Seat Belt Defects and Spinal Cord Injury | The Lyon Firm 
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Seat Belt Defects Linked to Spinal Cord Injuries

Product Liability Lawyer and Personal Injury Attorney reviews Seat Belt Defects and related injuries for plaintiffs nationwide


Seat belt defects can pose serious safety risks. Design defects may be the primary issue. Lap seat belts and three-point seat belts are the most common types of safety belts used in the vehicles. A lap seat belt is a two-point strap, going over one’s waist/pelvic area, which should remain on the pelvis during accident sequences and is designed to hold a person in a car seat. Seat belt syndrome is often mentioned in the association with the lap seat belts use in the vehicles.

According to CPSafety, lap belts are perfectly safe, when used to install a harnessed child safety restraint. However, they provide poor protection to the lap belted person, endangering neck, head, spine and internal organs. This articles addresses those risks and ways to limit them.

The Lyon Firm has success handling cases arising from lap belt defects and other seat belt defects. These cases require intense investigation and prompt evidence preservation.  The attorney must be familiar the current state of seat belt design and preemption defenses.

The issues are complex and different in every case, so it is imperative to move quickly following an accident where an occupant suffered a lap-belt injury. Call (800) 513-2403 for an immediate and no cost consultation. 

seat belt defects


Risks of Submarining With Lap-Only Seat Belts: Seat Belt Defects and Defective Seat Cushions

Car engineers have developed a whole range of car safety devices and systems to safely protect passengers during a collision and accident forces.(1) Experts generally define active and passive car safety devices, where active safety is mostly referred to the systems and devices, which help prevent a crush or collision (for example, brakes), and passive safety is mostly associated with the devices, such as seat belts and airbags, which help protect car occupants during a crush.  Passive safety devices are often mentioned as the vehicle restraint system, because their major task is to prevent unsafe movements of occupants during a crush and thus avoid personal injury damages from hitting a steering wheel, windscreen, or dashboard. Ideally, the seat cushion, safety belts and airbags should work as one unified restraint system to protect people.(2)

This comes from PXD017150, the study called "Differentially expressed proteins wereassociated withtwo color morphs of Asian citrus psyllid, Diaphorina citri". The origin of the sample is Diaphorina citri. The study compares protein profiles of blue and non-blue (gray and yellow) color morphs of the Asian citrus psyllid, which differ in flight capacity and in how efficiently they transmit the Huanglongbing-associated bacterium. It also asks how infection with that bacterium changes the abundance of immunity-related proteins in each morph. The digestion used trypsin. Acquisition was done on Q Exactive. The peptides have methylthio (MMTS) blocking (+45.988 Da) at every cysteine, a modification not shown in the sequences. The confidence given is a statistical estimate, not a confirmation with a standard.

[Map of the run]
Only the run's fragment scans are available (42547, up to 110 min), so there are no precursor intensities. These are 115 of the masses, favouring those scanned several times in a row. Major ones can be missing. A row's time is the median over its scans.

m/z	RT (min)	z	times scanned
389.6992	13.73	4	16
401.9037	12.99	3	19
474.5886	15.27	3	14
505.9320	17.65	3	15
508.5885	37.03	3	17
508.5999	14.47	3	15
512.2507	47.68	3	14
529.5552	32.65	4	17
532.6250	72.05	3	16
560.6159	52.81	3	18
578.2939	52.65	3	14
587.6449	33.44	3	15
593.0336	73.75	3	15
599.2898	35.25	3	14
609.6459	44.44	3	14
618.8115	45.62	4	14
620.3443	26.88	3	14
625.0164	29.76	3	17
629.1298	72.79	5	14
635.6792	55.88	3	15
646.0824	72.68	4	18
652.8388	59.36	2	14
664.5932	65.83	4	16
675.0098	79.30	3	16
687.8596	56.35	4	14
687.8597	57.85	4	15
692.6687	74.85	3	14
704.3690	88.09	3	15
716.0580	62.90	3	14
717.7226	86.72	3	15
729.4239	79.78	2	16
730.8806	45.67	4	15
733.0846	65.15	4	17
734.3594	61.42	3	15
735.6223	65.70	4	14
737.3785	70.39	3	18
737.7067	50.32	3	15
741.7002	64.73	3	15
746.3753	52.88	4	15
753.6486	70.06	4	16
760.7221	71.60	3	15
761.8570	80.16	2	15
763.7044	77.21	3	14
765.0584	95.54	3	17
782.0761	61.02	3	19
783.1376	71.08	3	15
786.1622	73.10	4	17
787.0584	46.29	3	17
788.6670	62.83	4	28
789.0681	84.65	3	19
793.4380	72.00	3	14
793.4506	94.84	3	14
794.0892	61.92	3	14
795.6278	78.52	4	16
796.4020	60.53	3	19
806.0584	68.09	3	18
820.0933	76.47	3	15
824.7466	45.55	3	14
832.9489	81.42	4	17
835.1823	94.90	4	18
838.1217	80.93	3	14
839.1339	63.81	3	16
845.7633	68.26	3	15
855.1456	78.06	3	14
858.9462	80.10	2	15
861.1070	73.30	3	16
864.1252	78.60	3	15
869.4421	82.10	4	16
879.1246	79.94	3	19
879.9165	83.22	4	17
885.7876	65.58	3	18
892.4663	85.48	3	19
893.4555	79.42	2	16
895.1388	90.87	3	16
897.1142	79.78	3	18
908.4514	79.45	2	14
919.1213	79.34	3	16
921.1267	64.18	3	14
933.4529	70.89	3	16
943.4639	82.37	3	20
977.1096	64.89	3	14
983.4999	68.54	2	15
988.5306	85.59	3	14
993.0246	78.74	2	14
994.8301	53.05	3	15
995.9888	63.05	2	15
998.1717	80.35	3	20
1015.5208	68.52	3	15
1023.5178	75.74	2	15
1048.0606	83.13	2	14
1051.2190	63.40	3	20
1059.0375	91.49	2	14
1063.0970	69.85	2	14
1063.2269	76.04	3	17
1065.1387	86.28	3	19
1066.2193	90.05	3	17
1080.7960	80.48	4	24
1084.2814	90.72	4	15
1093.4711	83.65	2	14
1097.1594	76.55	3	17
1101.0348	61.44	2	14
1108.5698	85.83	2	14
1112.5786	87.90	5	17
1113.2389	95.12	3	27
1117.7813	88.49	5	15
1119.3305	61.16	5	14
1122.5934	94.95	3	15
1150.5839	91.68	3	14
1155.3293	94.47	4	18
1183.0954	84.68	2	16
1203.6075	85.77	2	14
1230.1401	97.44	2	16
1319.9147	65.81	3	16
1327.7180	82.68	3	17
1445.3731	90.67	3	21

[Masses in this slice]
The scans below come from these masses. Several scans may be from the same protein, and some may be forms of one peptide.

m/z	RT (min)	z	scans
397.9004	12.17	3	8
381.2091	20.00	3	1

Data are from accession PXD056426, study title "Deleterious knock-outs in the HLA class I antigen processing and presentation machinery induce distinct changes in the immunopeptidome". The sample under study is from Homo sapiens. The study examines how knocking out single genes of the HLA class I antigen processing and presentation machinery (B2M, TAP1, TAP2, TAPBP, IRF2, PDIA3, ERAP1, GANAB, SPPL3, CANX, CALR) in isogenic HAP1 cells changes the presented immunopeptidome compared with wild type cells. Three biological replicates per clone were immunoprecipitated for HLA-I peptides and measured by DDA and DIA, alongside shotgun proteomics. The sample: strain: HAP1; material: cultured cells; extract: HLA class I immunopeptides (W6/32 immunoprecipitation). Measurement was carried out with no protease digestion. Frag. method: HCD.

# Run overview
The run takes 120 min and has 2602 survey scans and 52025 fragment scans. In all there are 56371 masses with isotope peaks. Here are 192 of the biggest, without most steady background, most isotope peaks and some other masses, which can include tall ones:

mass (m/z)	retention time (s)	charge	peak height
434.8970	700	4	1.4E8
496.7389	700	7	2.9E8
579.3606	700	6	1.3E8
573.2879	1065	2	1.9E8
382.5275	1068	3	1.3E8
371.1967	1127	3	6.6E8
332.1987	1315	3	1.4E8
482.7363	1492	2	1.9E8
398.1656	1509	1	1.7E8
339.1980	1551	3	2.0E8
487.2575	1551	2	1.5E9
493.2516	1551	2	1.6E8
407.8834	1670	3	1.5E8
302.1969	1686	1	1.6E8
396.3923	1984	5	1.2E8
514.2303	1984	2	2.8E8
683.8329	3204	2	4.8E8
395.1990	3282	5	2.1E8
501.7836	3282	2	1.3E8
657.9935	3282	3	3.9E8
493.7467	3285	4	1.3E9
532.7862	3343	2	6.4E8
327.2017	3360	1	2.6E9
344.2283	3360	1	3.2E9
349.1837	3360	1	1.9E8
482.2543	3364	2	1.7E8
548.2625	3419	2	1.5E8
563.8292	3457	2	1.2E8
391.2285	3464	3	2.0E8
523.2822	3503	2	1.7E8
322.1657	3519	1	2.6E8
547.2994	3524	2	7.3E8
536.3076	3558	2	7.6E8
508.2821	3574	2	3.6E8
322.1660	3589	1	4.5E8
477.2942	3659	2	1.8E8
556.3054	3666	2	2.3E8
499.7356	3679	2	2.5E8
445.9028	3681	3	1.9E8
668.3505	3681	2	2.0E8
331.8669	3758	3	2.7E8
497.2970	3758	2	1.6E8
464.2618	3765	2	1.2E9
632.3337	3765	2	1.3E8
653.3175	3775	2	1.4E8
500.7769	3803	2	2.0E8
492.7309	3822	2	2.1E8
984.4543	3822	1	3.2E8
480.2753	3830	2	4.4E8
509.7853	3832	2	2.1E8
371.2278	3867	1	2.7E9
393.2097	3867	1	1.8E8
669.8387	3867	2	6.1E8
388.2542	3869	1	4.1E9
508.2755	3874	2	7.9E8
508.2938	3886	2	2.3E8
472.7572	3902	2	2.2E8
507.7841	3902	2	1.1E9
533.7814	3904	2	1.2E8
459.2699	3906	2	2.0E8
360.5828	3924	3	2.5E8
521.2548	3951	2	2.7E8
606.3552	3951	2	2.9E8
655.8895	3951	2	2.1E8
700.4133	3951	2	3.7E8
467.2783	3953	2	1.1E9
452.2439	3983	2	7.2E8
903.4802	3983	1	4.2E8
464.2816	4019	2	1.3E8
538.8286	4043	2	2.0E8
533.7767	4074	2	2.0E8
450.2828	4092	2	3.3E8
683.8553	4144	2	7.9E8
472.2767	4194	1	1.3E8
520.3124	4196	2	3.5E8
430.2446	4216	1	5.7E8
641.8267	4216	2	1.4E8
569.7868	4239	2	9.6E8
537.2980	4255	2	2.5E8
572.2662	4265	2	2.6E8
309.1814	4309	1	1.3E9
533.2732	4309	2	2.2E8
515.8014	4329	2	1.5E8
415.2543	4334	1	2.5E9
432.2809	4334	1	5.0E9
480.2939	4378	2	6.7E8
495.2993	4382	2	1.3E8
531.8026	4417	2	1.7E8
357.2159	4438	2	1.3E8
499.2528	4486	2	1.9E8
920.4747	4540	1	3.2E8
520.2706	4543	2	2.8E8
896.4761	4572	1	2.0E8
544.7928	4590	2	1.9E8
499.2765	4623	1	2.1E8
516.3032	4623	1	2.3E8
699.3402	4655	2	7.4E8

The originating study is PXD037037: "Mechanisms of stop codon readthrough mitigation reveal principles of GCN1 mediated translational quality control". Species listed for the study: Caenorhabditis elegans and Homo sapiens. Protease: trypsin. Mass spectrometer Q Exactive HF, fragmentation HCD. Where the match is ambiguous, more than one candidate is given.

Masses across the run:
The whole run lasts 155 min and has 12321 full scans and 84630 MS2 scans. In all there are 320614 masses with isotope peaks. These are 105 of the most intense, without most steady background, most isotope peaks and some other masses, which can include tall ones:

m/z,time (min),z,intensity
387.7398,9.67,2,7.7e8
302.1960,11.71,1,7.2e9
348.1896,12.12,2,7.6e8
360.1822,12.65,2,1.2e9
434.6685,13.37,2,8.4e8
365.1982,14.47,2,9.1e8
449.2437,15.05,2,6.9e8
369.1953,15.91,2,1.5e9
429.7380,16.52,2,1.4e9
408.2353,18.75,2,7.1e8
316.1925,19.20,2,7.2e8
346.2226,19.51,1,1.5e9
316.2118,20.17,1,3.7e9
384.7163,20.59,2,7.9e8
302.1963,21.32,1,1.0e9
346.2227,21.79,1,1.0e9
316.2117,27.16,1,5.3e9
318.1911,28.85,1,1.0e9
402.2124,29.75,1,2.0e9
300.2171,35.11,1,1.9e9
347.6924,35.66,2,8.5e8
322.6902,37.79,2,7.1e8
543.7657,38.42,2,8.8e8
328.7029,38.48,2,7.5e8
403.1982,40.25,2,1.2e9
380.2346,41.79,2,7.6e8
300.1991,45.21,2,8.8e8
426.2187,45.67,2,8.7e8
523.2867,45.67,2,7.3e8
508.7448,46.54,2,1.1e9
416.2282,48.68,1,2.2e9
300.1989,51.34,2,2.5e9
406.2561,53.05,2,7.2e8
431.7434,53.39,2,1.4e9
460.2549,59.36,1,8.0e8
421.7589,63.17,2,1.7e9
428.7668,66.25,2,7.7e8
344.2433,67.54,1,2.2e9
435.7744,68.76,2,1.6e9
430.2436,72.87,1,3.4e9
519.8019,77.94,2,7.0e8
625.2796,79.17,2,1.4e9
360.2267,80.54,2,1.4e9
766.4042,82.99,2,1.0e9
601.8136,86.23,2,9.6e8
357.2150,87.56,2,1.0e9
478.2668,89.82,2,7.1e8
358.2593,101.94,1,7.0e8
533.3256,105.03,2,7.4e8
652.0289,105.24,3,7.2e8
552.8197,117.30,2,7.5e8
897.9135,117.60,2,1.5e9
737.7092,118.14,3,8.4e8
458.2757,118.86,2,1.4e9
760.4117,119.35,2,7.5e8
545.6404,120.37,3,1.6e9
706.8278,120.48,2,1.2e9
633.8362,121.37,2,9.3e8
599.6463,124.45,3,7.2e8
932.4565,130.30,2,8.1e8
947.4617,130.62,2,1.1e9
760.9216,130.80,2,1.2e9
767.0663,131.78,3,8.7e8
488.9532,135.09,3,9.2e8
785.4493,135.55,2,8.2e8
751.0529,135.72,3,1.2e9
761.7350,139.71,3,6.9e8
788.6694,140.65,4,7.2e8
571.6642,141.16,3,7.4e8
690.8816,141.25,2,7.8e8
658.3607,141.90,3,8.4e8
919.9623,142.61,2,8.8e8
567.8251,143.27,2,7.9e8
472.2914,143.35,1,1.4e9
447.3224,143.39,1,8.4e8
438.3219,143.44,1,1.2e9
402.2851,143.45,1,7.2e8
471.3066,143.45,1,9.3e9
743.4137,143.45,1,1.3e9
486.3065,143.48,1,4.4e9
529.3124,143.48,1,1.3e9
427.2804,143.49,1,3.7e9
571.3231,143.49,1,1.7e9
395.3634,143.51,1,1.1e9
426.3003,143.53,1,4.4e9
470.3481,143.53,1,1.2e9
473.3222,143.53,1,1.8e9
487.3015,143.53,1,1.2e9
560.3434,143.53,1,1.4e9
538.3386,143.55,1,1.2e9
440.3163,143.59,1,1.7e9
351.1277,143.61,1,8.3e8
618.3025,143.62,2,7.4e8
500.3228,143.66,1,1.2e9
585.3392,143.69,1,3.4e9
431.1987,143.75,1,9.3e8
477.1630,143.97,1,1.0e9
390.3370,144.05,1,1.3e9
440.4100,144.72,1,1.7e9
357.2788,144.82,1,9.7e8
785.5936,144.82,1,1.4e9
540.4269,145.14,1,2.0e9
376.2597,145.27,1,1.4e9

Seat Belt Recalls are hardly uncommon, and car makers and safety agencies announce several recalls each year.


Lap Seat Belts & Three-point Seat Belt Defects

Lap seat belts and three-point seat belts are the most common types of safety belts used in the vehicles. A lap seat belt is a two-point strap, going over one’s waist/pelvic area, which should remain on the pelvis during accident sequences and is designed to hold a person in a car seat. Three-point seat belts have three points of mounting: two at either side of one’s waist area, and the third one – behind the shoulder. Three-point seat belts are considered to be a standard equipment in the modern car-making industry since 2004, and they provide far more protection during a car crush in comparison to the older lap seat belts because they full restrain the upper torso.(4) However, lap belts are still present in many older cars.


Seat Belt Defects & Seat Belt Syndrome

Seat belt syndrome is often mentioned in the association with the lap seat belts use in the vehicles. According to CPSafety, lap belts are perfectly safe, when used to install a harnessed child safety restraint. However, they provide poor protection to the lap belted person, endangering neck, head, spine and internal organs.

Seat belt syndrome is typically associated with the following injuries:

  1. Abdominal organs damages